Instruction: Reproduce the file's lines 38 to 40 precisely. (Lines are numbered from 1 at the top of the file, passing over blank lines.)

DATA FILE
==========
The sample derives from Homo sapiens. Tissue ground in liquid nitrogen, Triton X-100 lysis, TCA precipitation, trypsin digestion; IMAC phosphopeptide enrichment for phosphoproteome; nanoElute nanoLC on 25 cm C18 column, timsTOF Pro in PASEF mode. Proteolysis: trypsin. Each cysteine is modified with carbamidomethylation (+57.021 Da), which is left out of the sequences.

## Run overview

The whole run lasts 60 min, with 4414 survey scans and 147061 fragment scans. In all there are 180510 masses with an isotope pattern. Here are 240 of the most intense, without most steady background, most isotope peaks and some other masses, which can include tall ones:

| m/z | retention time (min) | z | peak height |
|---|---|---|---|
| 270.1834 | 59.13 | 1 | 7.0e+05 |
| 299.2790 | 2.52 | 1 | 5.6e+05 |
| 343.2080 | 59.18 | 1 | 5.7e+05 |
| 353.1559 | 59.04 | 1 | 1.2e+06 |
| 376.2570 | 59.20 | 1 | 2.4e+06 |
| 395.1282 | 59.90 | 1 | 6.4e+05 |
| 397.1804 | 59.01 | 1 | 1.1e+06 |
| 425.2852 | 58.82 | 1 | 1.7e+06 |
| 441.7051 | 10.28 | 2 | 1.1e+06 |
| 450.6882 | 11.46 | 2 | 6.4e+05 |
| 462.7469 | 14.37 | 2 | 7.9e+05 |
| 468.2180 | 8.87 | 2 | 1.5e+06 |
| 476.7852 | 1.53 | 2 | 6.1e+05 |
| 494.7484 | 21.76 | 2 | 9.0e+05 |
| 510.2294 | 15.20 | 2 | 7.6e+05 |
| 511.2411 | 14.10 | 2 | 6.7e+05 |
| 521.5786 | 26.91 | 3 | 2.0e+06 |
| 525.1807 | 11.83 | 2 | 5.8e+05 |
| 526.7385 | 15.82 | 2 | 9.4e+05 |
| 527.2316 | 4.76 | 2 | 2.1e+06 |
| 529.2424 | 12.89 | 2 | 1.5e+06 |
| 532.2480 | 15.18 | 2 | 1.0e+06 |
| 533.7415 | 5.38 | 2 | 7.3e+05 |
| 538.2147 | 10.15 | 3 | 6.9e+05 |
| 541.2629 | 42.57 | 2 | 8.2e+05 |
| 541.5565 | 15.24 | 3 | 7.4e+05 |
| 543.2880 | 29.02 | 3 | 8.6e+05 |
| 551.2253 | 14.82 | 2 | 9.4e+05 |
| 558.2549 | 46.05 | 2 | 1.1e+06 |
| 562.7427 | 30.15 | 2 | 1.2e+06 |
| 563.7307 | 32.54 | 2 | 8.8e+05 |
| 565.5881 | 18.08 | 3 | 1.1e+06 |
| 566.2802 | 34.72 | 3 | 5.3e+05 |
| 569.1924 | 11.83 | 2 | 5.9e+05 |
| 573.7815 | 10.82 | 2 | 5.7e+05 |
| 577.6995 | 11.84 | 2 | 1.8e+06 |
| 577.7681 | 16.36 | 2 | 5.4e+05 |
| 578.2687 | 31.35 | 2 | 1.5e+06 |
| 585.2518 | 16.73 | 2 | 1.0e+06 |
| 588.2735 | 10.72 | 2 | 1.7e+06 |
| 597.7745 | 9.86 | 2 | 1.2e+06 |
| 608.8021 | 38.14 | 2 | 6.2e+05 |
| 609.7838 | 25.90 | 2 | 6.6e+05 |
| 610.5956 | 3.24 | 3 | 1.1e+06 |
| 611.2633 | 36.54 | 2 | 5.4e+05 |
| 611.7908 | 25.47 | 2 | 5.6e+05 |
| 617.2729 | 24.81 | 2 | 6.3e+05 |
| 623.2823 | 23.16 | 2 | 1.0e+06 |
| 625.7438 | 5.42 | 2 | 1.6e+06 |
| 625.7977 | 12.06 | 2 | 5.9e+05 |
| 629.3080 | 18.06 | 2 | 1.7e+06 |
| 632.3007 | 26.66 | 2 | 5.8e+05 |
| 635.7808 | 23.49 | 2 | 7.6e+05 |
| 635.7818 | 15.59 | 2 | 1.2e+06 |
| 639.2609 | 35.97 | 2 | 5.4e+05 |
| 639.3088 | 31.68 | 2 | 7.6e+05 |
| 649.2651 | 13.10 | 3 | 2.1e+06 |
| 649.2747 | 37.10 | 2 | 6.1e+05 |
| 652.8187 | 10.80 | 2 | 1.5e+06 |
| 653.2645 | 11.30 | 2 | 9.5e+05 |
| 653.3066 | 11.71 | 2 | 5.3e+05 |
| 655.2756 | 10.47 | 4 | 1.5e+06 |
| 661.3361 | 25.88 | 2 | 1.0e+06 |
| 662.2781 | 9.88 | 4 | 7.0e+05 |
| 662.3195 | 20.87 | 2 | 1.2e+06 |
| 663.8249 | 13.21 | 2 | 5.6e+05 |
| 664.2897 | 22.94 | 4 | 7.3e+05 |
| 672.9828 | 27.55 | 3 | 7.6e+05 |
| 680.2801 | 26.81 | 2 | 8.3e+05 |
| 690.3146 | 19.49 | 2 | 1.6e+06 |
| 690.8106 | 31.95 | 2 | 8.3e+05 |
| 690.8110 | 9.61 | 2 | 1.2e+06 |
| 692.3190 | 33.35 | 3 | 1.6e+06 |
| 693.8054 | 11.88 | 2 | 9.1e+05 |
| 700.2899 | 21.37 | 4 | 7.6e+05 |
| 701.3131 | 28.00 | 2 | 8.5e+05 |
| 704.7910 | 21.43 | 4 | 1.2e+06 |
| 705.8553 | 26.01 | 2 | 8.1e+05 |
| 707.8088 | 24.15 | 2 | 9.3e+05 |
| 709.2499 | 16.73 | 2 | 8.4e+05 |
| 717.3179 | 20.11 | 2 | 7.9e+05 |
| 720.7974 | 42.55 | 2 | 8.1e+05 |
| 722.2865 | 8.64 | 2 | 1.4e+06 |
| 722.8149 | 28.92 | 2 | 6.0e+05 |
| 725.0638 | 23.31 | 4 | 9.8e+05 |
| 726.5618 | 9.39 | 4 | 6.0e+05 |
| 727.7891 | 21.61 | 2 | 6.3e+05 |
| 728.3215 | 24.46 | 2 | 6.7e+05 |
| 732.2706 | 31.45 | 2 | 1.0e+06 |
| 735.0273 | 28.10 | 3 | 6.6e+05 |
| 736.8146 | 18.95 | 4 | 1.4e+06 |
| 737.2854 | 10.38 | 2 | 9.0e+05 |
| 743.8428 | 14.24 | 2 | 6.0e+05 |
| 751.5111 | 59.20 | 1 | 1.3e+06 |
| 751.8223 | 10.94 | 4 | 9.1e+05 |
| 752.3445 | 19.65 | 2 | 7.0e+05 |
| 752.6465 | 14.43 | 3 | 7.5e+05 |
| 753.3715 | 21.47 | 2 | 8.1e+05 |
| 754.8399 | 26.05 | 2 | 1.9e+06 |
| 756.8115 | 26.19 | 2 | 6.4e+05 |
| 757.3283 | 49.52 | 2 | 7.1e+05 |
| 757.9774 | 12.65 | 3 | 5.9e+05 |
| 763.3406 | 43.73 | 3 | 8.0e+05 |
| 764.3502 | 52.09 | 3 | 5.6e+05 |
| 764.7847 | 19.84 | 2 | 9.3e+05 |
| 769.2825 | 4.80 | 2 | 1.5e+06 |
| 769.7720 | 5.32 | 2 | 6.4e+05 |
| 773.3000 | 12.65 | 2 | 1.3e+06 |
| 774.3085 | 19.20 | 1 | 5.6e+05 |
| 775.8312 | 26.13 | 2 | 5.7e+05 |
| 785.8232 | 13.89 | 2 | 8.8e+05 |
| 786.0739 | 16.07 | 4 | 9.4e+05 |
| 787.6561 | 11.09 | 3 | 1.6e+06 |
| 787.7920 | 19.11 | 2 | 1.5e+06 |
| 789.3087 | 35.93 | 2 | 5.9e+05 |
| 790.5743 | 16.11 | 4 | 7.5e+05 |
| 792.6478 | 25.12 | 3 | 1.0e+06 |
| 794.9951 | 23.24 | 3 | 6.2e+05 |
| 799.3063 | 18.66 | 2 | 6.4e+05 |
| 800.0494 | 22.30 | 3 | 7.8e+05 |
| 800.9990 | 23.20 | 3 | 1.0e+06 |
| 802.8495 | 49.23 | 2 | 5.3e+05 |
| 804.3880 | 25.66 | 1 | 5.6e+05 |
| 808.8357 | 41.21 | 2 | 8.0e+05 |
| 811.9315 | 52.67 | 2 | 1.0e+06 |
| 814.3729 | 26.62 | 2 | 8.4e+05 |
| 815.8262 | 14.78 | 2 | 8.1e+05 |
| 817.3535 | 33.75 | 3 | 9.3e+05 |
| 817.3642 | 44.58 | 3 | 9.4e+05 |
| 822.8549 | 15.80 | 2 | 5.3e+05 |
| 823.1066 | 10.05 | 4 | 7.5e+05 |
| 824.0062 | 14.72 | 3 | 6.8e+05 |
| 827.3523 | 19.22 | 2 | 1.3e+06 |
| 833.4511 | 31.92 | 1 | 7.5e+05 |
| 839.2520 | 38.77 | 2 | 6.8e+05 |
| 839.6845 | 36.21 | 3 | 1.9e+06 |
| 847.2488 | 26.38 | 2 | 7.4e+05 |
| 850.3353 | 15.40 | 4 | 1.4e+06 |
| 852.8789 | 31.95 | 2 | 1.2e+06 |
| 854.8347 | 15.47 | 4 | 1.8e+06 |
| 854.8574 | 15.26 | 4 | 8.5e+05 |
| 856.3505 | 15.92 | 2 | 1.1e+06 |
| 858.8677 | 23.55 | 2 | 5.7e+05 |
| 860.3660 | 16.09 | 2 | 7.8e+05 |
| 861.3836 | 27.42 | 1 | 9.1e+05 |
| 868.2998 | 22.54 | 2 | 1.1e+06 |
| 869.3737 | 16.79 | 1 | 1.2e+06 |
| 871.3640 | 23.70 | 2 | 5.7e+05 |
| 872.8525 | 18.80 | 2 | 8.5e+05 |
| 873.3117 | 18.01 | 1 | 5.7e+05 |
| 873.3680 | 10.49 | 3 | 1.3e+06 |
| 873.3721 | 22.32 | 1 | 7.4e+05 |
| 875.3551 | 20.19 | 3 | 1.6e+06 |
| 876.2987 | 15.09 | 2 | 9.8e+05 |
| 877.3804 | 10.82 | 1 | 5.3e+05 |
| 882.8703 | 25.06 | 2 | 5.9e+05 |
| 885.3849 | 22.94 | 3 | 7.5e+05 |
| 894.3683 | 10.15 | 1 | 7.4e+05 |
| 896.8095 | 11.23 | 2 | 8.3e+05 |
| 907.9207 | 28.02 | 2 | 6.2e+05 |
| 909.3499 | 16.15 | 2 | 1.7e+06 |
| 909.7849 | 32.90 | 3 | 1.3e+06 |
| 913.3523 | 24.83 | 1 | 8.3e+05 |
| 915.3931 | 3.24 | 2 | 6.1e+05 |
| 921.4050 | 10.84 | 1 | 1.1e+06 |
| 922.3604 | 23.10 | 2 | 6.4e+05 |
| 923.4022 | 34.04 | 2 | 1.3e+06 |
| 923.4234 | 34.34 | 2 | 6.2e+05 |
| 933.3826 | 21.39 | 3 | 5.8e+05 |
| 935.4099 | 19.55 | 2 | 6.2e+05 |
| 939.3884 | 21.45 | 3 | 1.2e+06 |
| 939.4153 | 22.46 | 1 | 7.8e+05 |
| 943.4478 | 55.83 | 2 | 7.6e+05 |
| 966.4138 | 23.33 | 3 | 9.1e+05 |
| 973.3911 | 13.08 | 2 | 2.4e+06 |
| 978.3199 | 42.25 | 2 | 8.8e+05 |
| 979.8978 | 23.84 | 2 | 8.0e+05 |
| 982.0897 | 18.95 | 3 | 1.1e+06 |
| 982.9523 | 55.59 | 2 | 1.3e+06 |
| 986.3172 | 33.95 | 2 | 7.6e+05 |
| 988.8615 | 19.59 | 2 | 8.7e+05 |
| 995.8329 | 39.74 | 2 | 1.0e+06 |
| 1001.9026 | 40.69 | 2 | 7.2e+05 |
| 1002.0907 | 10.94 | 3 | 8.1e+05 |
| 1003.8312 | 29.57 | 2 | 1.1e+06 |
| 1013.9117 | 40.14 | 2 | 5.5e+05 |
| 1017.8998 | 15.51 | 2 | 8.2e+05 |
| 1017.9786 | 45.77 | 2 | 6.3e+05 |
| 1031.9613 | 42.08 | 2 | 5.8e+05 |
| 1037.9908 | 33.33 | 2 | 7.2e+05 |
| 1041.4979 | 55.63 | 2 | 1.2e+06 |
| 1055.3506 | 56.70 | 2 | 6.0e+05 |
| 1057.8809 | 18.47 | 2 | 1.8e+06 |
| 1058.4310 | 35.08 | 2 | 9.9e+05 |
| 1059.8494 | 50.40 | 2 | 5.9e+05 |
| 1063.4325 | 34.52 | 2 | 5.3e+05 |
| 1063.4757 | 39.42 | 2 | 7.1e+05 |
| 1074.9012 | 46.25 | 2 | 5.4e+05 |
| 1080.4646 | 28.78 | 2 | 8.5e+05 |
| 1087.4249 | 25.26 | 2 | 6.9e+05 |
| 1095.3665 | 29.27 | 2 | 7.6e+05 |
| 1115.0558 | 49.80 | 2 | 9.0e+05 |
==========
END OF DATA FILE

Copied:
| 566.2802 | 34.72 | 3 | 5.3e+05 |
| 569.1924 | 11.83 | 2 | 5.9e+05 |
| 573.7815 | 10.82 | 2 | 5.7e+05 |